J — Running has kind of become my life to be honest. Is it a way to disconnect from work? Running is my work. So, I guess yes and no. I mean, going for a run myself kind of disconnects me from focusing on other people's running. But yeah, work-life balance is pretty weird because I feel like everything I do some way revolves around running. Unless it's going to like going to the bar to get a beer on a Saturday night.
I mean, maybe I do work a lot, but I think it would be way different if I was working in likean office at like a bank or in like in some sort of corporate role and my work-life balance was like this because I wouldn't really be enjoying that. But I kind of choose to like make my life this much running, because I like it so I'm not mad about it. I do think it's a source of inspiration. I think I've learned so much about myself and about others and community and discipline from running… it's kind of molded me into the person I am. I don't know who I would be if I'd never started running or running was never in my life.
I think I've learned so much about myself and about others and community and discipline from running
I think running inspired other things, like my writing and writing inspired the running, and I guess I just kind of love creating things that you can feel or see or hear. I love things that kind of evoke feeling like I want to like see a picture that moves me or listen to a song that kind of, you know, shakes you to your core or a movie. So, I think everything has kind of affected each like one another in a way that has inspired me to like keep creating and that kind of all relates back to running in a way for me where, I'm inspired by it and it's inspired by other things that I like to do too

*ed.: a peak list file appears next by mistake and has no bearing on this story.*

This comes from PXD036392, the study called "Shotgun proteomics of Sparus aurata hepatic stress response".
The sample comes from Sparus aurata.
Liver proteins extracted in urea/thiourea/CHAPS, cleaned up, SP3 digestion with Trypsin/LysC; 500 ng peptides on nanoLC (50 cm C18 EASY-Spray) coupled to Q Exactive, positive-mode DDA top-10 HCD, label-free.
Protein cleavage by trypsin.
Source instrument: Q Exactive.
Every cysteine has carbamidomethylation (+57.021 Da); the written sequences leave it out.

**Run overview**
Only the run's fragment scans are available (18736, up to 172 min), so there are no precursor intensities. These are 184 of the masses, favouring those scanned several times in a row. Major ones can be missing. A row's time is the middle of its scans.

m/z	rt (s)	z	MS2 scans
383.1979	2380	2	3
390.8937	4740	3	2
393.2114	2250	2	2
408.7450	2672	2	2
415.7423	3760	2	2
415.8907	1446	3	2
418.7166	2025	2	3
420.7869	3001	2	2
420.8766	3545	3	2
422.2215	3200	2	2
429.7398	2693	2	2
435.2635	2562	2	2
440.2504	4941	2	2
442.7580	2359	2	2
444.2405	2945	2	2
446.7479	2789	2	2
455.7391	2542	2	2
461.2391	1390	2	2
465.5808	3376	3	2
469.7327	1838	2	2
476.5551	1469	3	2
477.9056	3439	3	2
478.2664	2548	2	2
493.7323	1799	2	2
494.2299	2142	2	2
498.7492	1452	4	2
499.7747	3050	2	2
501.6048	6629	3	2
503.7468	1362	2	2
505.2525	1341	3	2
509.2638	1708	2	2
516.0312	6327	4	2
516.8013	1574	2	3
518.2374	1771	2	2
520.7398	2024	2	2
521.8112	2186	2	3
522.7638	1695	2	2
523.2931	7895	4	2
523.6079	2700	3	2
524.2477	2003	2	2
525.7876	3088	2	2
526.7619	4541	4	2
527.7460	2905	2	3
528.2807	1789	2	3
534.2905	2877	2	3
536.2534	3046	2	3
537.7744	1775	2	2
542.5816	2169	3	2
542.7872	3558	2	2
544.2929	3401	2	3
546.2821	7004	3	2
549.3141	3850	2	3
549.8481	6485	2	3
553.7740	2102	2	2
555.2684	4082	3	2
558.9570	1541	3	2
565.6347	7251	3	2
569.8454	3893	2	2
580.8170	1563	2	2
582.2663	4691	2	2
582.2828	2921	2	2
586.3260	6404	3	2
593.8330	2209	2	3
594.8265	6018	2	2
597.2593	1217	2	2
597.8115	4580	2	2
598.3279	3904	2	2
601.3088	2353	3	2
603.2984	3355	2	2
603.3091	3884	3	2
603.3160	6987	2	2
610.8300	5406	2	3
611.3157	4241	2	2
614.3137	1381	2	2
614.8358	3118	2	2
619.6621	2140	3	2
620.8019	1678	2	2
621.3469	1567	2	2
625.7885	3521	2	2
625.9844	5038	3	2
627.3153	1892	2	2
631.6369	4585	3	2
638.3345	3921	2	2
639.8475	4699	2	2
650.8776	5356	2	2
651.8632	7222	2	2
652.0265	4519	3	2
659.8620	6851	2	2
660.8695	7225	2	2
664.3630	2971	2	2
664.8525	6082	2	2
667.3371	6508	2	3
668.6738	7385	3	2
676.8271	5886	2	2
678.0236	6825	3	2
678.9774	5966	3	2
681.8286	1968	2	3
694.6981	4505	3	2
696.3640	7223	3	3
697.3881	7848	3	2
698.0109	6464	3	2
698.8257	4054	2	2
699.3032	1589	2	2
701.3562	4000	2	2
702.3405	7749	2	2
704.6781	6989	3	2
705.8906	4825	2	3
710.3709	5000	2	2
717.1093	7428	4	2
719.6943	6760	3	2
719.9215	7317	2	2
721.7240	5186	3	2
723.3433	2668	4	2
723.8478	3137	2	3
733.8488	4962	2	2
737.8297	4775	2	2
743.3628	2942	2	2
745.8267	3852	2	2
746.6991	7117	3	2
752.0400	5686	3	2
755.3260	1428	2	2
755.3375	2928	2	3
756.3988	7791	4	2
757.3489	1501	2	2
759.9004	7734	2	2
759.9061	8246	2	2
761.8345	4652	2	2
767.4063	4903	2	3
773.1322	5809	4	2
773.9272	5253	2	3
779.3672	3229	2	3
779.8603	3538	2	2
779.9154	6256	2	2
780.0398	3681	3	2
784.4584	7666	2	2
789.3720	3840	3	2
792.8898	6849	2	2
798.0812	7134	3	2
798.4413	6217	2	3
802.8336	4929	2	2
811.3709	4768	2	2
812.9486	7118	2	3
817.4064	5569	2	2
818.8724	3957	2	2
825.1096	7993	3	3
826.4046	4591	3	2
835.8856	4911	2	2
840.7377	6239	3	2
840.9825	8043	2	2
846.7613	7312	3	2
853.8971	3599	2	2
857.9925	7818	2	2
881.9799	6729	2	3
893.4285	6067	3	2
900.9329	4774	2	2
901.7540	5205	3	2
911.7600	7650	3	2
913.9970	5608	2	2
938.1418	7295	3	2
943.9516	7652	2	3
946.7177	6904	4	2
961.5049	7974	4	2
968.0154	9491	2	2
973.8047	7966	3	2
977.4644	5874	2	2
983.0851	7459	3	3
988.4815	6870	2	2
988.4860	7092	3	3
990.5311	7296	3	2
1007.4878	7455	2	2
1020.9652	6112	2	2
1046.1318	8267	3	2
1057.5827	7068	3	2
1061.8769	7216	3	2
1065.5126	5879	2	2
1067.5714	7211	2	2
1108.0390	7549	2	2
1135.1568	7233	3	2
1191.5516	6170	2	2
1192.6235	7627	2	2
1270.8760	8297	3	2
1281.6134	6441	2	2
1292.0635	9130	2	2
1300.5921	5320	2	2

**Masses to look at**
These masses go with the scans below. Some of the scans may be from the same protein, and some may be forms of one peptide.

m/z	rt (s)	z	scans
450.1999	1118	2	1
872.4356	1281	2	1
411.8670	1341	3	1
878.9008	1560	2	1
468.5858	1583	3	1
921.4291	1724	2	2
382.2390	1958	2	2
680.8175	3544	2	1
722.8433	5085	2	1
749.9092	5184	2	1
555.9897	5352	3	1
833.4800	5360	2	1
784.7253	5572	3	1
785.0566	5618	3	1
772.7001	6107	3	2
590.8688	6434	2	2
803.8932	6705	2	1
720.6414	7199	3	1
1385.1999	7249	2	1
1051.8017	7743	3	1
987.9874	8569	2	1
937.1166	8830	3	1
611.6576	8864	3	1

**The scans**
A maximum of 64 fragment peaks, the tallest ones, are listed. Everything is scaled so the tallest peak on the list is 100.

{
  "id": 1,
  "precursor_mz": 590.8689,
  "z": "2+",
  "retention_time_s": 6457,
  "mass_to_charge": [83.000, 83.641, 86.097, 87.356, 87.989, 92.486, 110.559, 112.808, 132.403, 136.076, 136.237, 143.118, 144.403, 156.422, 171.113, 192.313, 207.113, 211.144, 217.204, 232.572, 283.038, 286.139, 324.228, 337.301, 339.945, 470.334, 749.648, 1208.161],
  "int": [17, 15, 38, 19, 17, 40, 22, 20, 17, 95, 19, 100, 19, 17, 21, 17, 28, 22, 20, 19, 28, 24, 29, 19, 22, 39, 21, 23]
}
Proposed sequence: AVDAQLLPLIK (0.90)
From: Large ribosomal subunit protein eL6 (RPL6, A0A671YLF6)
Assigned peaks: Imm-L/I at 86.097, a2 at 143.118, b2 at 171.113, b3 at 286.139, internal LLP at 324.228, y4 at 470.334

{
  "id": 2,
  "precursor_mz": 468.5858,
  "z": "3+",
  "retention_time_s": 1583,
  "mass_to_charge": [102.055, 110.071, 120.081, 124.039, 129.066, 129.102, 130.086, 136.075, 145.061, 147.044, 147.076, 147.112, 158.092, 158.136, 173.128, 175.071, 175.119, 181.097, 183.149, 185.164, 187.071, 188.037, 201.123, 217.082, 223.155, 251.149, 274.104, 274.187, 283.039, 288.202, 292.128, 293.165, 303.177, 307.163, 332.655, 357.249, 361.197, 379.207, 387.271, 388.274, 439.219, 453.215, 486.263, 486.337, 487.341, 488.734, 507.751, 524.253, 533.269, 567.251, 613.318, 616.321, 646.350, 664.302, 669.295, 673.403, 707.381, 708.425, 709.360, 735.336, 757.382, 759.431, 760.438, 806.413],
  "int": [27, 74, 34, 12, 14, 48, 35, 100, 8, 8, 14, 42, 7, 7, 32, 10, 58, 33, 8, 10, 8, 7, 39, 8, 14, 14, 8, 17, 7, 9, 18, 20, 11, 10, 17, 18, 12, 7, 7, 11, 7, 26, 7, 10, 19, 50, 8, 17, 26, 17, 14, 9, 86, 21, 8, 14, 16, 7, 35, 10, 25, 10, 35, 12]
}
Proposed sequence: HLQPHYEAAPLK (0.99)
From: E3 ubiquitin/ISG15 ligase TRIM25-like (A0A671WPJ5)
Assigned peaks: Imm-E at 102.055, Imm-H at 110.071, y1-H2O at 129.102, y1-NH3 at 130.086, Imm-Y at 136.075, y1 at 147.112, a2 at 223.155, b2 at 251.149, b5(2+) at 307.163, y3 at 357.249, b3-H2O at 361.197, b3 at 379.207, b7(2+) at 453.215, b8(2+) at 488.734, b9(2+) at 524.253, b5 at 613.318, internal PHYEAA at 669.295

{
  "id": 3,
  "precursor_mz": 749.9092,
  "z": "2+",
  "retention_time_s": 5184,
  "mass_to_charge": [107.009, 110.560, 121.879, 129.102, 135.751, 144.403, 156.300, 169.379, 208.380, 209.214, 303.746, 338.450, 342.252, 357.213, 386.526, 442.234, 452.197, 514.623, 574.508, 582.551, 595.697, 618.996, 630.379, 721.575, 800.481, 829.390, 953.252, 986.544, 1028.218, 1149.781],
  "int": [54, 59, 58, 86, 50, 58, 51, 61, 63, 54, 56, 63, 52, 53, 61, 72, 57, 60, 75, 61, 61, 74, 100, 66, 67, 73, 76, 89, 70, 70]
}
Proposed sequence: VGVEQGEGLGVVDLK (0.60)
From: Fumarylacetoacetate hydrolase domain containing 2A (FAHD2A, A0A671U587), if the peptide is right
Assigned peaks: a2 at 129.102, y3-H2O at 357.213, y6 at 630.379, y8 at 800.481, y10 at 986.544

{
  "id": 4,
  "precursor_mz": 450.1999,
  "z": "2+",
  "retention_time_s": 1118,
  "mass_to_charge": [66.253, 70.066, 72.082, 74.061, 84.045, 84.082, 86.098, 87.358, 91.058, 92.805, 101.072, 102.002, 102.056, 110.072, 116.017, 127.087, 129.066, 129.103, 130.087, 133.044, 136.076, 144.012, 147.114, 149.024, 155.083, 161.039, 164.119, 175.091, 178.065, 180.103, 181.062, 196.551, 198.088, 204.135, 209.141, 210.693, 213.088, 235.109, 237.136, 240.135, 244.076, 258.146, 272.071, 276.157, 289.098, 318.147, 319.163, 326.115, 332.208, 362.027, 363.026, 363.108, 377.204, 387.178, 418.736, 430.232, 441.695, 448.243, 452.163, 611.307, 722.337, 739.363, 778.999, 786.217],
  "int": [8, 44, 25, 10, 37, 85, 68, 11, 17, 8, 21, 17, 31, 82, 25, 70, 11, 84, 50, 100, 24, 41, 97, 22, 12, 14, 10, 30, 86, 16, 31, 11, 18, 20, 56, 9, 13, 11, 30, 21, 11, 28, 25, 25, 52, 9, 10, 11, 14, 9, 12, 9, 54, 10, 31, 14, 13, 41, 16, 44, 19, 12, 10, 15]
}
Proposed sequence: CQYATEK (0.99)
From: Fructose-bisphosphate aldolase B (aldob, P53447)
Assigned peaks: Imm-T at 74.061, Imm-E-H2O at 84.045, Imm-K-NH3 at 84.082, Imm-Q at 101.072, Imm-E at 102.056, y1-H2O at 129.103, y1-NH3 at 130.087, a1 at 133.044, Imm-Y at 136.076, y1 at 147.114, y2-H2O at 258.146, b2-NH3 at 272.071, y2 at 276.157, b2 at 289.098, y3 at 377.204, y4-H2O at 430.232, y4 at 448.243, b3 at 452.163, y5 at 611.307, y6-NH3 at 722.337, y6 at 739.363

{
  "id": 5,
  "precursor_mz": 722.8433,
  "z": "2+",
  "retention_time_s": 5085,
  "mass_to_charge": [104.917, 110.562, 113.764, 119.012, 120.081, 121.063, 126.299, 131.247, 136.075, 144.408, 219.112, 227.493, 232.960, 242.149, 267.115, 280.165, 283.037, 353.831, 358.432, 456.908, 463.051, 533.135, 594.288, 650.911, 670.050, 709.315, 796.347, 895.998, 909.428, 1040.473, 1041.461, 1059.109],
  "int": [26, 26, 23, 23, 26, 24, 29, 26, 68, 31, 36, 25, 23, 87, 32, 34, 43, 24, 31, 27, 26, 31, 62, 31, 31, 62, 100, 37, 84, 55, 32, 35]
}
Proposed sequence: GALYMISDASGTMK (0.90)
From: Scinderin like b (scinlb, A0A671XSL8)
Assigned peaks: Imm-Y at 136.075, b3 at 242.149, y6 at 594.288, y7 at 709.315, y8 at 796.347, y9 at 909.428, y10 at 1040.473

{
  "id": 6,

J — I love music but I never listen to music when I run. Never. It was always the thing where I didn't like having headphones in. I feel like they fell out. Also If I think about the way I run… is a bit dangerous, like I'm a little reckless running around downtown, like across the street, like running in front of cars or almost getting hit by cars. I think it would be dangerous for me to listen to music because I wouldn't be able to hear what's going on around me or cars beeping at me or people yelling at me from a car…so I like to be very observant and aware of my surroundings when I'm running.
I don't carry my phone either when I run. I, I rather just be kind of my watch on my wrist and just run. I like for running to be a pretty simple thing in my life and I don't want to complicate it.
I like for running to be a pretty simple thing in my life and I don't want to complicate it.
I feel like a lot of people listen to music when they run to kind of make the run go by faster or to distract themselves from like maybe pain from the run. But I rather kind of be one with that shit. Let's, let's face it head on. Let's listen in on the pain. But now don't feel much pain when I run. So when you do it so much, so I just like to, I just like to look around and listen.